Objectives: To identify risk factors associated with postpartum haemorrhage (PPH) in order to improve the effectiveness of antenatal screening.
Design: A population-based case control study.
Setting: Harare, Zimbabwe.
Subjects: Two groups of women, one group consisting of those with postpartum haemorrhage after a normal vaginal delivery and the other of women with normal unassisted vaginal delivery without PPH.
Method: Data abstracted from the medical records; relative risks were estimated by multivariate logistic regression.
Results: Low parity, advanced maternal age, and antenatal hospitalisation were among the strongest risk factors, with more modest associations for history of poor maternal or perinatal outcomes and borderline anaemia at the time of booking. No association with grand multiparity was found.
Conclusions: These findings confirm the importance of previously recognised factors such as low parity, poor obstetric history, anaemia, and prolonged labour, but call into question the significance of grand multiparity. Previously undocumented factors such as maternal age greater than 35 years and occiput posterior head position emerged as predictors worthy of further investigation.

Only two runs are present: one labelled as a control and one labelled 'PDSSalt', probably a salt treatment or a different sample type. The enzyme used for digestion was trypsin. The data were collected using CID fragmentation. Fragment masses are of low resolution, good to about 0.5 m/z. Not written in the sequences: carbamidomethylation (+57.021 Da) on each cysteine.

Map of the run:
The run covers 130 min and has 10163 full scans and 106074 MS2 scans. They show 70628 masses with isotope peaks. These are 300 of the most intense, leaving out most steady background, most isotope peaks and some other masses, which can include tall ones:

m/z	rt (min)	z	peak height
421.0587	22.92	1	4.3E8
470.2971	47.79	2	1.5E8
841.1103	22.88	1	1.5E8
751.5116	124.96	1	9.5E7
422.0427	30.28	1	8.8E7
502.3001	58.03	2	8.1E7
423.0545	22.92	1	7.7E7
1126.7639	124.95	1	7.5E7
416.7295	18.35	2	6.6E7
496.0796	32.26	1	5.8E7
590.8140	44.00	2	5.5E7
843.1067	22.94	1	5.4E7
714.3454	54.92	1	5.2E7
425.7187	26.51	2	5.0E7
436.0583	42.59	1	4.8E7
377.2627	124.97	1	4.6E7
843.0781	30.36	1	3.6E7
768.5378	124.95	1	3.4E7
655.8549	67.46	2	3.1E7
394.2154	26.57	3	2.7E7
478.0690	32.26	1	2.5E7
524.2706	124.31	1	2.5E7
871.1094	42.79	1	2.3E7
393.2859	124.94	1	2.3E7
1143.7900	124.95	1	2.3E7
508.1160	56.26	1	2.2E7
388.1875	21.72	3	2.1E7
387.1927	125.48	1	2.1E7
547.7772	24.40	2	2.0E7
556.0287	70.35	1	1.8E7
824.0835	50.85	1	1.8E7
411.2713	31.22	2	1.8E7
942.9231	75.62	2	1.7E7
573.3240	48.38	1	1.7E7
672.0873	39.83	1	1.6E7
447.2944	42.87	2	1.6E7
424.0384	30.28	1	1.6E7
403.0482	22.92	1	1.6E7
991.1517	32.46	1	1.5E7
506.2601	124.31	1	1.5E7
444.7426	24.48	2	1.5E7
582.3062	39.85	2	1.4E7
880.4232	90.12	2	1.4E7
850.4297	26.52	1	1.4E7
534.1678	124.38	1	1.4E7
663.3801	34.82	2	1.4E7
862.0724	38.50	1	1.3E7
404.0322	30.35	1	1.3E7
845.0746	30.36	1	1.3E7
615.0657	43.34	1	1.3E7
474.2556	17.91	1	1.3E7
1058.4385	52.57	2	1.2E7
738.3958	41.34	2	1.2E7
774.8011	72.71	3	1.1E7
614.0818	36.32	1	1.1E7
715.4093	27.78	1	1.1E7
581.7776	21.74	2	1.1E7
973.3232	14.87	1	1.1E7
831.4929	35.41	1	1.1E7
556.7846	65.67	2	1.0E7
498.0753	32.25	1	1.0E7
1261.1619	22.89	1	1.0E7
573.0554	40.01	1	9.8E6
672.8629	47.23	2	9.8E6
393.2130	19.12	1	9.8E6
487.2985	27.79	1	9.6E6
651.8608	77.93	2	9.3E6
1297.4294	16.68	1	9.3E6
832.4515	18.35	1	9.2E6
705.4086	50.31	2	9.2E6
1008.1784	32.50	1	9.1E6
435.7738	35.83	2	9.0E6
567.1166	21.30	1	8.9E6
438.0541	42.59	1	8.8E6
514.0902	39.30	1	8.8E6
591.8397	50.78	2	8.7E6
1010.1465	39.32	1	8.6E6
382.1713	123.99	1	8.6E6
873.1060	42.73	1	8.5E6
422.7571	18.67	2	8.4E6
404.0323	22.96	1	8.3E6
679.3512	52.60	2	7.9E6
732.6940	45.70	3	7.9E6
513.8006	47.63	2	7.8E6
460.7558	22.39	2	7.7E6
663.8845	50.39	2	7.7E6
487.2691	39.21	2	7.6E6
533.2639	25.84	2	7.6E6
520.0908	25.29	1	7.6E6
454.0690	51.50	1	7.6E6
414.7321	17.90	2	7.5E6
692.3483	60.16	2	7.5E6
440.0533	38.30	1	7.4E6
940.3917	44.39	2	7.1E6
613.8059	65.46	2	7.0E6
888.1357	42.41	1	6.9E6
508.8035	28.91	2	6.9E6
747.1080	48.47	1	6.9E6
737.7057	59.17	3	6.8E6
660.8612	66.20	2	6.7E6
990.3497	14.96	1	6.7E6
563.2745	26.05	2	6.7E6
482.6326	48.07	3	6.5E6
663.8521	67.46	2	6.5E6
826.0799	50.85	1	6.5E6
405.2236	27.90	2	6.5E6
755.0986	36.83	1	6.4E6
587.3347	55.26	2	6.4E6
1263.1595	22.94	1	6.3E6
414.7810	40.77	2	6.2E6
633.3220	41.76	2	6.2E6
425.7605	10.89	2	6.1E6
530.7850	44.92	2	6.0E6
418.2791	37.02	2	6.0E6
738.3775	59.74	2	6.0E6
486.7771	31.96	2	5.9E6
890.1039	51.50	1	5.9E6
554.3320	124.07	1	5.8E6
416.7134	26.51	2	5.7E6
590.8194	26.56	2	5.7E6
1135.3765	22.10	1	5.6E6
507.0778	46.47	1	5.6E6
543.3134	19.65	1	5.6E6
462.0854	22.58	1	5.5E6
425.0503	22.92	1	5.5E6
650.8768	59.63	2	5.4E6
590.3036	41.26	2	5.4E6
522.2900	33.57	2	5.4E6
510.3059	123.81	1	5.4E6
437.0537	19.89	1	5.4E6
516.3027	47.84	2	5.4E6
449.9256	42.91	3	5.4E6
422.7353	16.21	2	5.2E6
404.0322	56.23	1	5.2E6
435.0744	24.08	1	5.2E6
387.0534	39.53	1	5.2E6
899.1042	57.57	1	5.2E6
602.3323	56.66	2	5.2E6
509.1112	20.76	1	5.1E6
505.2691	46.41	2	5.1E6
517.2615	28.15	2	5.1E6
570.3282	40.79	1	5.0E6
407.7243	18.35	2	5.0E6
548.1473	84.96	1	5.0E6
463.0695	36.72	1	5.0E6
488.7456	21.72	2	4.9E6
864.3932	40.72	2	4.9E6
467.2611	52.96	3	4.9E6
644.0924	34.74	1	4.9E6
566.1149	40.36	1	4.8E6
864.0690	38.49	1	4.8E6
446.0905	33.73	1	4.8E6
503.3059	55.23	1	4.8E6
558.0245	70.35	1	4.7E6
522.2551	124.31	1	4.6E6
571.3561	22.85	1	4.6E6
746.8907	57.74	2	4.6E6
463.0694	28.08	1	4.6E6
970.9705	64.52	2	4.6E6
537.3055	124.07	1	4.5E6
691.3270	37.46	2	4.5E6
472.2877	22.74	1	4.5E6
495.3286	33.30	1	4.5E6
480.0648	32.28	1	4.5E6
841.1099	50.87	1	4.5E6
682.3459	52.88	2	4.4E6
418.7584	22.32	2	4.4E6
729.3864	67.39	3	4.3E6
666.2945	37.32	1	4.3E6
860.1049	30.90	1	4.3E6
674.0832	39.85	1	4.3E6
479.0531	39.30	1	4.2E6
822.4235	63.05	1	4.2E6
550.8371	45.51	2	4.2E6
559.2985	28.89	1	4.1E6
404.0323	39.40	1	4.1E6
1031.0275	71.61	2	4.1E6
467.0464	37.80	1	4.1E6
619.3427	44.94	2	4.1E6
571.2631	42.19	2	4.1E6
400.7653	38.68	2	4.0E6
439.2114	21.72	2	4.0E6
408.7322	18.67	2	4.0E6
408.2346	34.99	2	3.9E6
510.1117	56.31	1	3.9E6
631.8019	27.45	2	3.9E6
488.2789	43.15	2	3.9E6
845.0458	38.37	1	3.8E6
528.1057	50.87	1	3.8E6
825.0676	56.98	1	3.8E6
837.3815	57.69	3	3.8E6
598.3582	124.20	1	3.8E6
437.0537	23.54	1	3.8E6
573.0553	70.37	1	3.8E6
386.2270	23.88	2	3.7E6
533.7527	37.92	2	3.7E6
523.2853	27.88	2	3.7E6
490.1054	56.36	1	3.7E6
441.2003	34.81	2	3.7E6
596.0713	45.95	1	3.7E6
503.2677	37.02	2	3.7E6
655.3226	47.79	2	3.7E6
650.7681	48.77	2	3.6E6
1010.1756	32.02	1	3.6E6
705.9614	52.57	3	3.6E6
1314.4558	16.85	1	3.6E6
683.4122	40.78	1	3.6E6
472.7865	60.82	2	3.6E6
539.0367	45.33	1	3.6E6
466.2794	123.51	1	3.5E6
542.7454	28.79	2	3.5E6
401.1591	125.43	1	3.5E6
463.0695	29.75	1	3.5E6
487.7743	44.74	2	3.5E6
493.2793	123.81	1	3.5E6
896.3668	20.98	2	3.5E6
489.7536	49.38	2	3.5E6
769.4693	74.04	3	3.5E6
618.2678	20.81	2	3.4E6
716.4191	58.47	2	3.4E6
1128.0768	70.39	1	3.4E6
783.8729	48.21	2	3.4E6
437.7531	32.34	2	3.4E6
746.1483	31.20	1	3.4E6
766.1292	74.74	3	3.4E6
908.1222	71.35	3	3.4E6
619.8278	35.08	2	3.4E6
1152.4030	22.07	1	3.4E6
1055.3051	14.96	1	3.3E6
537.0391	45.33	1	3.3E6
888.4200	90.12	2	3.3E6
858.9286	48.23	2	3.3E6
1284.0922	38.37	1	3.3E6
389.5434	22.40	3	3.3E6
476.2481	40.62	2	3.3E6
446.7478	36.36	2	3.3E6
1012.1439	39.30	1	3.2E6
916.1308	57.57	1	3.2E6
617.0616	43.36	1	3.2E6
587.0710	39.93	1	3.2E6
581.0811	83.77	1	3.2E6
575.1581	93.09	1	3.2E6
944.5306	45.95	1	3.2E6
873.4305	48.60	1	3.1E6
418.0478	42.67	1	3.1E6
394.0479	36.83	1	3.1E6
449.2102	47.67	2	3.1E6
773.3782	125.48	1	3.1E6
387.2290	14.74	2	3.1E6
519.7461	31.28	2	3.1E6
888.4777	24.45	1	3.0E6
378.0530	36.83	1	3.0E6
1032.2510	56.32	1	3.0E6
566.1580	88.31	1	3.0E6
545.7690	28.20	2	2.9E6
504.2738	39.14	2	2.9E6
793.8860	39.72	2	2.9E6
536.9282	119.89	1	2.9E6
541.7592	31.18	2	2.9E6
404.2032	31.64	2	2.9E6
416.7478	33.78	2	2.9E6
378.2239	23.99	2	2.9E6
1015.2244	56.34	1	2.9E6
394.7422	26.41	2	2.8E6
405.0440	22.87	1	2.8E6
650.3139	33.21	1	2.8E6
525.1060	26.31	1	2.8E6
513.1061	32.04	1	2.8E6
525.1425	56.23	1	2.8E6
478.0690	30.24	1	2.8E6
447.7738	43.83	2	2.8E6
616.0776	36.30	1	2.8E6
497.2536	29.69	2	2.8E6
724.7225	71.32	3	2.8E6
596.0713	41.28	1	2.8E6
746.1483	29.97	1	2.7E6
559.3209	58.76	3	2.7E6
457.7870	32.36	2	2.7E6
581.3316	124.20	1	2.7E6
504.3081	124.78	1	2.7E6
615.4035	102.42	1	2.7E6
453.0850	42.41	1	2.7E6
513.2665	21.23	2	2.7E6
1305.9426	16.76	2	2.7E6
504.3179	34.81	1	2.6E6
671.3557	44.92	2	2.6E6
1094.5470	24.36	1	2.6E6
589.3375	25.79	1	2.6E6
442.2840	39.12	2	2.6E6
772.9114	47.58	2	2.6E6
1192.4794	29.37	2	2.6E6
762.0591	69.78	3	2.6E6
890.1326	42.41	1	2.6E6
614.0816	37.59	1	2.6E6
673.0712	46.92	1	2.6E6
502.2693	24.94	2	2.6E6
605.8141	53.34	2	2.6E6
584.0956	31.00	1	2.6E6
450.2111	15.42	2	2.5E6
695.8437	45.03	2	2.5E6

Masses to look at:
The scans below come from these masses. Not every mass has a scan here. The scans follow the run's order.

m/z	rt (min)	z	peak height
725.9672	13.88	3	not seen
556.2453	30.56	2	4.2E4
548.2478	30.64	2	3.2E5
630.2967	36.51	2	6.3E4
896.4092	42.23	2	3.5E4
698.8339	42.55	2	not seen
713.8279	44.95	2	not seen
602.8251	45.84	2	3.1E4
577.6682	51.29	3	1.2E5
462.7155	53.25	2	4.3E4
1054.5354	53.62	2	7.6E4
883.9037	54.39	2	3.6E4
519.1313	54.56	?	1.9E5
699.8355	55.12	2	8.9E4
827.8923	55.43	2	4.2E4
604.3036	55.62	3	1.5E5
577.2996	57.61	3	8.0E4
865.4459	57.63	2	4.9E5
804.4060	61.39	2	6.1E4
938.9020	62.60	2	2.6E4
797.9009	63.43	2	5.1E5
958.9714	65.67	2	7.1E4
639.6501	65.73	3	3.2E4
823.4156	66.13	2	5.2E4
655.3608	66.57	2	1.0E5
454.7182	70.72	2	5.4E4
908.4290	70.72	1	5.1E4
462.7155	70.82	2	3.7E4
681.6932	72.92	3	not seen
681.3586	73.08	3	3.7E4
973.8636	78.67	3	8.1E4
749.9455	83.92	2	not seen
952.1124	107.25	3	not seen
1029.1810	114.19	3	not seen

PIP: For both cases and controls, only singleton, vertex births with spontaneous onset of labor without oxytocic or instrumental intervention during delivery between May 1 and December 31, 1989, were included, and all eligible mothers were residents of Greater Harare. There were 2 case groups: women with postpartum hemorrhage after a normal vaginal delivery, and women with cephalopelvic disproportion (CPD) requiring surgical or instrumental delivery. Postpartum hemorrhage (PPH) was defined as excess bleeding with a minimum of 600 ml rather than 500 ml. Data were abstracted from the medical records. 2 control groups (PPH and CPD) were combined for a control group of 299 normal deliveries. Cases were much more likely than controls to have a traumatic delivery involving vaginal or cervical tears, which accounted for more than one-third of the hemorrhages. Uterine atony was the most common cause of PPH. There was one maternal death among the cases (case fatality rate of 6.6/1000). The perinatal mortality among the cases was 33.8/1000 live births (3 stillbirths, 2 neonatal deaths) and none among controls. Although cases and controls had similar mean gravidity (3.3) and parity (2.2), cases were more likely to have had either none or 1 previous delivery. Cases also had a higher proportion of grand multiparas (5 or more previous deliveries). More cases than controls reported outcomes such as PPH, miscarriage in the first or second trimester, or neonatal death. The results of the logistic regression analysis showed that women 35 years or more at delivery were at 2.5 times greater risk of PPH than were younger women. Women who were hospitalized antenatally for a pregnancy-related problem were at 3-4 times greater risk of PPH than were women without hospitalization. Occiput transverse or posterior fetal head position was associated with a nearly/10-fold greater relative risk for PPH.